Henosis Posted May 15, 2017 Share Posted May 15, 2017 (edited) Mods: I wasn't sure where this topic belonged. Please move if necessary. Last week I had the pleasure of being evaluated for a second opinion by an academic psychiatrist. For some background, this individual was the chair of psychiatry at a major research university in the USA, was the director of psychiatry at said University's hospital system, is an internationally recognized anxiety disorder specialist, and is the editor of an array of academic publications. You literally can't find someone with a more impressive CV. Here is a condensed version of our session: Psychiatrist: "There's just no way a Paxil withdrawal syndrome could be affecting you months or years later. It's impossible!" Me:"Hypothetically, could there be a complex set of genetic differences in a subset of the population that leads to a very slow homeostatic process to properly recover after stopping an SSRI?" Psychiatrist:"Perhaps it is possible, but infinitesimally small. Much more likely it's indicative of an underlying bi-polar spectrum disorder" Me:"So, the thousands of individuals who are experiencing disruptive neurological and psychological symptoms months or years after ceasing an SSRI actually just have a mood disorder. Even symptoms such as loss of concentration, akathisia, memory loss, blurred vision, vestibular issues, gastrointestinal issues??" Psychiatrist:"Bi-polar spectrum illness can manifest with cognitive/physical symptoms" Me:"Putting aside my extreme incredulity, what would you recommend?" Psychiatrist:"Lamictal, Lithium, maybe an atypical antipsychotic like Latuda or Zyprexa" Me:"..."He spent the rest of our appointment in a fruitless effort to "convince me" that the symptoms I was experiencing were caused by an underlying, previously undiagnosed bi-polar condition. I thanked him for meeting with me and headed home. I sent the following email a few days later: Dr. XXXXX, Thank you again for taking the time to meet. I appreciate your attempts to assist with a difficult situation. Certainly, having someone with your professional background share their insight was a rare experience. Now that I've had some time to fully reflect on our conversation, I wanted to share some thoughts. Although I don’t doubt it is unlikely to fundamentally alter your diagnosis, I wanted to outline my thought process when evaluating the road ahead. Accepting your theory that what I have been experiencing is due to an untreated bi-polar spectrum condition would require acknowledging the following axioms: 1) The strange cluster of psychological, cognitive, and neurological symptoms I experienced upon Paxil cessation arose due to an underlying mood disorder. 2a) These symptoms appearing solely after stopping long-term Paxil treatment was a coincidence. 2b) While acknowledging a history of intermittent depression and perhaps hypomania, the utter lack of previous history of these new symptoms (particularly those of a cognitive, physical, or neurological bent) -- either prior to or during treatment with Paxil -- is another coincidence. 2c) Immediate relief from these symptoms upon re-instatement of Paxil or a similar SSRI (vilazadone, sertraline) is yet another coincidence or simply due to the placebo effect. 3a) The documentation of these very same symptoms when stopping long-term SSRI treatment, both in anecdotal patient accounts and academic research literature, is a further coincidence or those reporting them also have a bi-polar spectrum illness. 3b) That many of those reporting these same symptoms when stopping SSRI treatment had no history of mental illness and were taking the medication for any of a number of non-psychological conditions (menopause, gastro-intestinal condition, etc) is another coincidence. Meanwhile, the hypothesis that I'm experiencing a protracted SSRI discontinuation syndrome requires that: 1) The strange cluster of symptoms I experienced after stopping long-term Paxil treatment is a direct result of stopping the medication. 2a) Long term treatment with SSRIs can lead to complex neurophysiological adaptations. 2b) These complex neurophysiological adaptations are not quickly reversed in some vulnerable populations. 2c) Cessation of long-term SSRI treatment in these populations can lead to some type of homeostatic dysregulation that can cause a wide array of symptoms that slowly dissipate over many months or years. With some effort, I was able to locate two enlightening academic papers. Are they conclusive? Perhaps… perhaps not. But they describe a condition eerily similar to my own, with an array of possible mechanisms suggested: # New Classification of Selective Serotonin Reuptake Inhibitor Withdrawal http://www.karger.com/Article/FullText/371865 # Withdrawal Symptoms after Selective Serotonin Reuptake Inhibitor Discontinuation: A Systematic Review http://www.karger.com/Article/FullText/370338 "[...] provides substantial evidence for SSRI withdrawal prompting the need for a new classification of withdrawal phenomena associated with SSRIs. [...] New and rebound symptoms can occur for up to 6 weeks after drug withdrawal, depending on the drug elimination half-life, while persistent postwithdrawal or tardive disorders associated with long-lasting receptor changes may persist for more than 6 weeks after drug discontinuation" "[...] Persistent postwithdrawal disorders or tardive receptor supersensitivity disorders have been described with the use of antipsychotic medication. Tardive dyskinesia and supersensitivity psychosis are well-known postwithdrawal disorders (also called supersensitivity syndromes). [...] We now have increasing evidence for postwithdrawal disorders with SSRI long-term use" "[...] The withdrawal syndrome typically occurs within a few days from drug discontinuation and lasts a few weeks. However, many variations are possible, including late onset and/or longer persistence of disturbances Bhanji et al. and Fava et al. documented the persistence of symptoms up to 1 year following paroxetine discontinuation. Belaise et al. described 3 cases of what they defined as ‘persistent post-withdrawal disorders induced by paroxetine'. Such disturbances appear to be quite common on patients' websites but await adequate exploration in clinical studies." What that in mind, I don’t see how it would be prudent to take further risks with my condition by supplementing mood stabilizers and/or atypical anti-psychotics in a speculative treatment of a bi-polar spectrum condition. I’ve been through an unimaginable torture already, and each new medication only seems to exacerbate the problem in some fashion. That being said, I welcome your thoughts and any further insight you wish to provide. This was his response I received today (emphasis is mine): "I've completed my report and will send it to you doctor. I have nothing more to say on this. You are free to do whatever you think is best. I've made the best recommendation that I can. I wish you luck in whatever direction you decide to go." I can't say I'm entirely surprised. With each physician I talk to, the true depths of the denial become more clear. It was only after some digging that I found his financial disclosure on one of his academic studies: "Grant and research support from GlaxoSmithKline, Pfizer, and Forest; is a consultant for Alza, Cephalon, GlaxoSmithKline, Forest, Eli Lilly, Janssen, Pfizer, Pharmacia, Roche, and Wyeth; has received honoraria from GlaxoSmithKline, Forest, Novartis, Pfizer, Pharmacia, and Wyeth." Edited May 15, 2017 by ChessieCat added additional spacing for ease of reading 2 Medication before problems: Took Paxil 60-100mg from 2003 to 2014 for OCD. 1) Last pill taken November 2014, horrendous withdrawal started six weeks later. 2) Re-instated successfully @ 20mg May 2015, but accompanied by severe anhedonia, loss of emotion, apathy, and fatigue 3) Switched to Prozac, Viibyrd, Zoloft, Nefazadone, Cymbalta, Nardil in attempt at abating WD symptoms while not re-introducing anhedonia. Each one either failed to relieve WD or brought back anhedonia. So re-stabilized on Paxil at 15mg 4) Tapered down to 7.5mg as of October 2016. More energy, anhedonia/loss of emotions remains apart from short windows. 5) May 2017 - down to 3.5mg of Paxil (no other meds) 6) Early 2018 - added 8mg of Prozac 7) January 2019 - down to 1.05 Paxil / 5mg Prozac and continuing 8) October 2019 - down to 0.2mg Paxil / 3mg Prozac 9) November 2019 - down to 0.1mg Paxil / 3mg Prozac 10) March 2020 - done with Paxil, 2.5mg Prozac 11) April 2021 - 0.03mg Prozac Link to comment Share on other sites More sharing options...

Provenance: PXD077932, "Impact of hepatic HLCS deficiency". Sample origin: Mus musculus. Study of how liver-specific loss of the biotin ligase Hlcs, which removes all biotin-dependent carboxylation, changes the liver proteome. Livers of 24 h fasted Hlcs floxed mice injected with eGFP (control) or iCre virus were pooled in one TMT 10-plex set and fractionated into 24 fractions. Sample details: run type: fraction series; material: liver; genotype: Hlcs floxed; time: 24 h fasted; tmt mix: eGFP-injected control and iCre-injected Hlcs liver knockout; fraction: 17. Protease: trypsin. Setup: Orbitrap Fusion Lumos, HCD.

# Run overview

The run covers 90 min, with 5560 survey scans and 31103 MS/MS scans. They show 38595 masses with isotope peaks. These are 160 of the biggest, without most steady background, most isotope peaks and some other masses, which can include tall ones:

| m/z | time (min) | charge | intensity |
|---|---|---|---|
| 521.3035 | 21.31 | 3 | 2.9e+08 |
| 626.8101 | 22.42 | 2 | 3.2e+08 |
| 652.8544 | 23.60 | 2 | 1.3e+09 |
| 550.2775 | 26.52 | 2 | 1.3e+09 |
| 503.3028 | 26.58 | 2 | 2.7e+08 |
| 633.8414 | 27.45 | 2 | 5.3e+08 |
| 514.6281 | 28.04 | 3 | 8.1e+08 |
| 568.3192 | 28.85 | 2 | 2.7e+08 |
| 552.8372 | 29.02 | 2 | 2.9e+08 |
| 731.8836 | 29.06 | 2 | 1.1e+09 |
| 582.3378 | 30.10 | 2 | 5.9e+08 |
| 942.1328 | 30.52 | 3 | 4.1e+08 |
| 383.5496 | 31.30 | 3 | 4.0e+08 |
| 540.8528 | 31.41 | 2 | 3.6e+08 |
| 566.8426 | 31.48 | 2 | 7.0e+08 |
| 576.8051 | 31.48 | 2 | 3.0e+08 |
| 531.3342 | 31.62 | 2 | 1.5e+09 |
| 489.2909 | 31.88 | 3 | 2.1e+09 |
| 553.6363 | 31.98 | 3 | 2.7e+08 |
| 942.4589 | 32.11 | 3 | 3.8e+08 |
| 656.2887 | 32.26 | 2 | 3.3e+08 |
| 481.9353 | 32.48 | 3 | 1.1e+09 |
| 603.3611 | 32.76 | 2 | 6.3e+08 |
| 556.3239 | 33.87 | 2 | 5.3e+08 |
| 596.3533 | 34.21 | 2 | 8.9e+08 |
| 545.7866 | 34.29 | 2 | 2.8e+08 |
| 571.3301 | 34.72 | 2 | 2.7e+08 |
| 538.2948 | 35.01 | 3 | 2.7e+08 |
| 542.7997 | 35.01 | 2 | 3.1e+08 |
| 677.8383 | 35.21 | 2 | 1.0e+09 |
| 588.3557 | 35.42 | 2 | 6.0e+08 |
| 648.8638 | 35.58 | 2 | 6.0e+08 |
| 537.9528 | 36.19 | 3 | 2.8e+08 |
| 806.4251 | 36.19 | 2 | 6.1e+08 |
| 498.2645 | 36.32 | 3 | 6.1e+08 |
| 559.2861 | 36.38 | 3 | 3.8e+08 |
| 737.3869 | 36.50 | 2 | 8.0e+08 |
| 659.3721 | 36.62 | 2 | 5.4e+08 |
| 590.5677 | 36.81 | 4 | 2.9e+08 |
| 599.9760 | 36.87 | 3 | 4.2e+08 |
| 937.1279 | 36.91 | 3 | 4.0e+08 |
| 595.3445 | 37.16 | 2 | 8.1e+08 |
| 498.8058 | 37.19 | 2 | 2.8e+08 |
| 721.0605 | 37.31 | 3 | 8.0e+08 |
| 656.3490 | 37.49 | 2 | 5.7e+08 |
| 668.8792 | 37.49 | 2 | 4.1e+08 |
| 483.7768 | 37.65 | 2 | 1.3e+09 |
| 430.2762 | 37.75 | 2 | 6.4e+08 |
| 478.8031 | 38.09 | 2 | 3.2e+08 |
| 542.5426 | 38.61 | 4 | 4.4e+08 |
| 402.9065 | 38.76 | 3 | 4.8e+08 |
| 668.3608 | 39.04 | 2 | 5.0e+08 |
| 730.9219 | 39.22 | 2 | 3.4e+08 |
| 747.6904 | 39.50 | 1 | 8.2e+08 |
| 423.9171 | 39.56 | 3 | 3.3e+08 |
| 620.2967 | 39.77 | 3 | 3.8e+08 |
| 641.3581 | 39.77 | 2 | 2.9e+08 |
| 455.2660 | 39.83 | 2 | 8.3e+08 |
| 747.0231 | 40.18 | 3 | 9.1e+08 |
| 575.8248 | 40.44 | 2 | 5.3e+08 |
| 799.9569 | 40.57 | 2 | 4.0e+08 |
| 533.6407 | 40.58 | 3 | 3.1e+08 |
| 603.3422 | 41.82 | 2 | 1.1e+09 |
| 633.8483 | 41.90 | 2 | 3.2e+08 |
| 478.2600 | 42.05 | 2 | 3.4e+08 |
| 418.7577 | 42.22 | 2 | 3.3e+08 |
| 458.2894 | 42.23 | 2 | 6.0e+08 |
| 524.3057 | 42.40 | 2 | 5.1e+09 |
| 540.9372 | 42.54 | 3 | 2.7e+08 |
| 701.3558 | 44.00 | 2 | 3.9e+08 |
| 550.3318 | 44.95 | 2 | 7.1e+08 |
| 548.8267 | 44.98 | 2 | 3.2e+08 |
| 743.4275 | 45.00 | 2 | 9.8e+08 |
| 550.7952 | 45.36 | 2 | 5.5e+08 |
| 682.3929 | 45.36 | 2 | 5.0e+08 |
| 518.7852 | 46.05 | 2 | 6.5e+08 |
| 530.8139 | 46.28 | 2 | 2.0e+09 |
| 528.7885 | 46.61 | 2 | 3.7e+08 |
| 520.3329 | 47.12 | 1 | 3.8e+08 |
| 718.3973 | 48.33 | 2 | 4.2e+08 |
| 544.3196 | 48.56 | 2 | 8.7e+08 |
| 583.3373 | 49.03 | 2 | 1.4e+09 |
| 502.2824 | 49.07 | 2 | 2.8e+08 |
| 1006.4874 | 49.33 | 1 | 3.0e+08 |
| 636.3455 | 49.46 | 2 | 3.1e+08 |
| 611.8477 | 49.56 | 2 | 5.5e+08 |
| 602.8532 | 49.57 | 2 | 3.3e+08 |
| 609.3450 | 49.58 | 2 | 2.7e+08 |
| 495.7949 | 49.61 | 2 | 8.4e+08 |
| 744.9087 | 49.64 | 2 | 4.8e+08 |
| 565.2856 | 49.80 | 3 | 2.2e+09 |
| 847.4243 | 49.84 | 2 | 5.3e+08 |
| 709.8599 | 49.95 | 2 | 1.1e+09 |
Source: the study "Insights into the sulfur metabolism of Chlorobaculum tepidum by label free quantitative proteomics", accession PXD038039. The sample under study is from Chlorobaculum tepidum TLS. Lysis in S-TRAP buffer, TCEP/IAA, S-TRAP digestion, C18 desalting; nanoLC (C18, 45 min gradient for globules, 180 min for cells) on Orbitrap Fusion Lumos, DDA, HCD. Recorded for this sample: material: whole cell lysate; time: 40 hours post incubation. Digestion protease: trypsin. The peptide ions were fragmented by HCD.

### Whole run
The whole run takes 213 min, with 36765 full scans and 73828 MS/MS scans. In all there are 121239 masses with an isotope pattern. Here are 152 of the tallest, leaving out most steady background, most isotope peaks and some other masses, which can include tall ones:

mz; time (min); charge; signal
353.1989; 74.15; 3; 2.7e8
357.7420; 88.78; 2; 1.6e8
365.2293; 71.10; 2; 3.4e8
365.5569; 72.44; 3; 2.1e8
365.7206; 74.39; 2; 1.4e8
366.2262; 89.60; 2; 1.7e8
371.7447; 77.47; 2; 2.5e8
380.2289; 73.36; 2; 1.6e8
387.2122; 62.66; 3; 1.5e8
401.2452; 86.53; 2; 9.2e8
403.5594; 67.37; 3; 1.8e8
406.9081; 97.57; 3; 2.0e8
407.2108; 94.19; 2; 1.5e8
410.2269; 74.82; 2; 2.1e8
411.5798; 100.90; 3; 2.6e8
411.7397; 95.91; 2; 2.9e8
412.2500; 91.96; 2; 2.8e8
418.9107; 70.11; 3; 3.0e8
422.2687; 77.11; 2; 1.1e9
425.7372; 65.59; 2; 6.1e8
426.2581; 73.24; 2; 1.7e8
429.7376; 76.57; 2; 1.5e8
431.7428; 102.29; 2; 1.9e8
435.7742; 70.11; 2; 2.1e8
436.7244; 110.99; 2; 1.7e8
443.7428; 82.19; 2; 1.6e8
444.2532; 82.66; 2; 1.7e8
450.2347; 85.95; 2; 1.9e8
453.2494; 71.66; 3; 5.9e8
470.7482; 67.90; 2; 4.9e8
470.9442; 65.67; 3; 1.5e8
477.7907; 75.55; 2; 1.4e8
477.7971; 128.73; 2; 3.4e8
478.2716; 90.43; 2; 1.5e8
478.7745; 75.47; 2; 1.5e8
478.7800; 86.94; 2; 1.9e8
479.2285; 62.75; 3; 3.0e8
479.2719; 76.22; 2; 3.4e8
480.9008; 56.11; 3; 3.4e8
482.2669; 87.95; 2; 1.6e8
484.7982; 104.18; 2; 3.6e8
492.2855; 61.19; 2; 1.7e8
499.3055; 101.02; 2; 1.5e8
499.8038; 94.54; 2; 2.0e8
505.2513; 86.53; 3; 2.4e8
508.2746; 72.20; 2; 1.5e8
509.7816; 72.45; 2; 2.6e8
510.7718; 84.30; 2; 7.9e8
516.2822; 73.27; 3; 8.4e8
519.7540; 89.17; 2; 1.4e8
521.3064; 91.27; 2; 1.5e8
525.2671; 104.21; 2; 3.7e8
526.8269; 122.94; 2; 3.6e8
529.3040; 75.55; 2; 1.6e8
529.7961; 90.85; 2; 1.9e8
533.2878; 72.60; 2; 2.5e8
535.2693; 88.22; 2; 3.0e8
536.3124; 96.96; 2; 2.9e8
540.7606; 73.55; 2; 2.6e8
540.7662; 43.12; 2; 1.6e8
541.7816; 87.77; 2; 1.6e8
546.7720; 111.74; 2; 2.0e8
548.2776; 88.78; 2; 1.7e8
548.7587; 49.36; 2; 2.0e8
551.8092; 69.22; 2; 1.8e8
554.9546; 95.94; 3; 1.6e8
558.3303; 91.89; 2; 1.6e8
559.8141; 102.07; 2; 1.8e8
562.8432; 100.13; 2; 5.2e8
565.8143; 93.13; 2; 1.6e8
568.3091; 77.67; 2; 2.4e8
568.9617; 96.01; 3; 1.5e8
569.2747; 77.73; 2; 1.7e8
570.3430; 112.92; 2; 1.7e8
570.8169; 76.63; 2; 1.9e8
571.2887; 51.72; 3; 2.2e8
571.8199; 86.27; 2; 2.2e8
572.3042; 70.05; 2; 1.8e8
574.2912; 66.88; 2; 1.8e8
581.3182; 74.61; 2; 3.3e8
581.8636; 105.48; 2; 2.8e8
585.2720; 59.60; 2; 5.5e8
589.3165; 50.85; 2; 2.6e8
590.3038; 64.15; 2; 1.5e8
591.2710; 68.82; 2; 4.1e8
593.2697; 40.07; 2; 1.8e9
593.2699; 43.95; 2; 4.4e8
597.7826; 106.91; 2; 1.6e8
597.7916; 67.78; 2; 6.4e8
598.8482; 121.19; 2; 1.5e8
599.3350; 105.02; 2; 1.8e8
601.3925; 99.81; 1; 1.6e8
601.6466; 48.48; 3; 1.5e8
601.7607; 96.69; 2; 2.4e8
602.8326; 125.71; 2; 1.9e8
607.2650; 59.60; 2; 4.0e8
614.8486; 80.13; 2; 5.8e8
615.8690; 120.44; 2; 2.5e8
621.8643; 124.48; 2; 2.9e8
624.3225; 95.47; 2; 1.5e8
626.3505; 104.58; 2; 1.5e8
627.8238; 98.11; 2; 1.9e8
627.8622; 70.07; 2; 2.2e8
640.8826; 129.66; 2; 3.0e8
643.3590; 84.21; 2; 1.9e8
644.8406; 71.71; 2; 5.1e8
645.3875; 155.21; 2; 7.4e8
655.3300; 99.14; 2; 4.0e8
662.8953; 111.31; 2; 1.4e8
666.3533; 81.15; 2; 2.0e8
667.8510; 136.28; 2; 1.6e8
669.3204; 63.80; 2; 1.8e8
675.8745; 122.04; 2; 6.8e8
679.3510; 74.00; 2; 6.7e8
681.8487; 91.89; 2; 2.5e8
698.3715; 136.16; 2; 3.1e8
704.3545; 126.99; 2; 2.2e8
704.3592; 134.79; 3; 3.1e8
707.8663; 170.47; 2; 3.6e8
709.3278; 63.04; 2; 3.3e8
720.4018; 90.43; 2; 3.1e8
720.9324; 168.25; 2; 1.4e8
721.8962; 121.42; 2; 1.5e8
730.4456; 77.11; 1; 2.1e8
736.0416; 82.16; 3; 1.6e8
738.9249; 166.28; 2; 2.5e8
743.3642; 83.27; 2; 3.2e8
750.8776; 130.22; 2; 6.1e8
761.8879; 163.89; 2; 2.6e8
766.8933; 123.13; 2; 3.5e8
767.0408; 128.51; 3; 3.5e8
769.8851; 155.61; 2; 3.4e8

Create an account or sign in to comment
You need to be a member in order to leave a comment
Create an account
Sign up for a new account in our community. It's easy!Register a new account
Already have an account? Sign in here.Sign In Now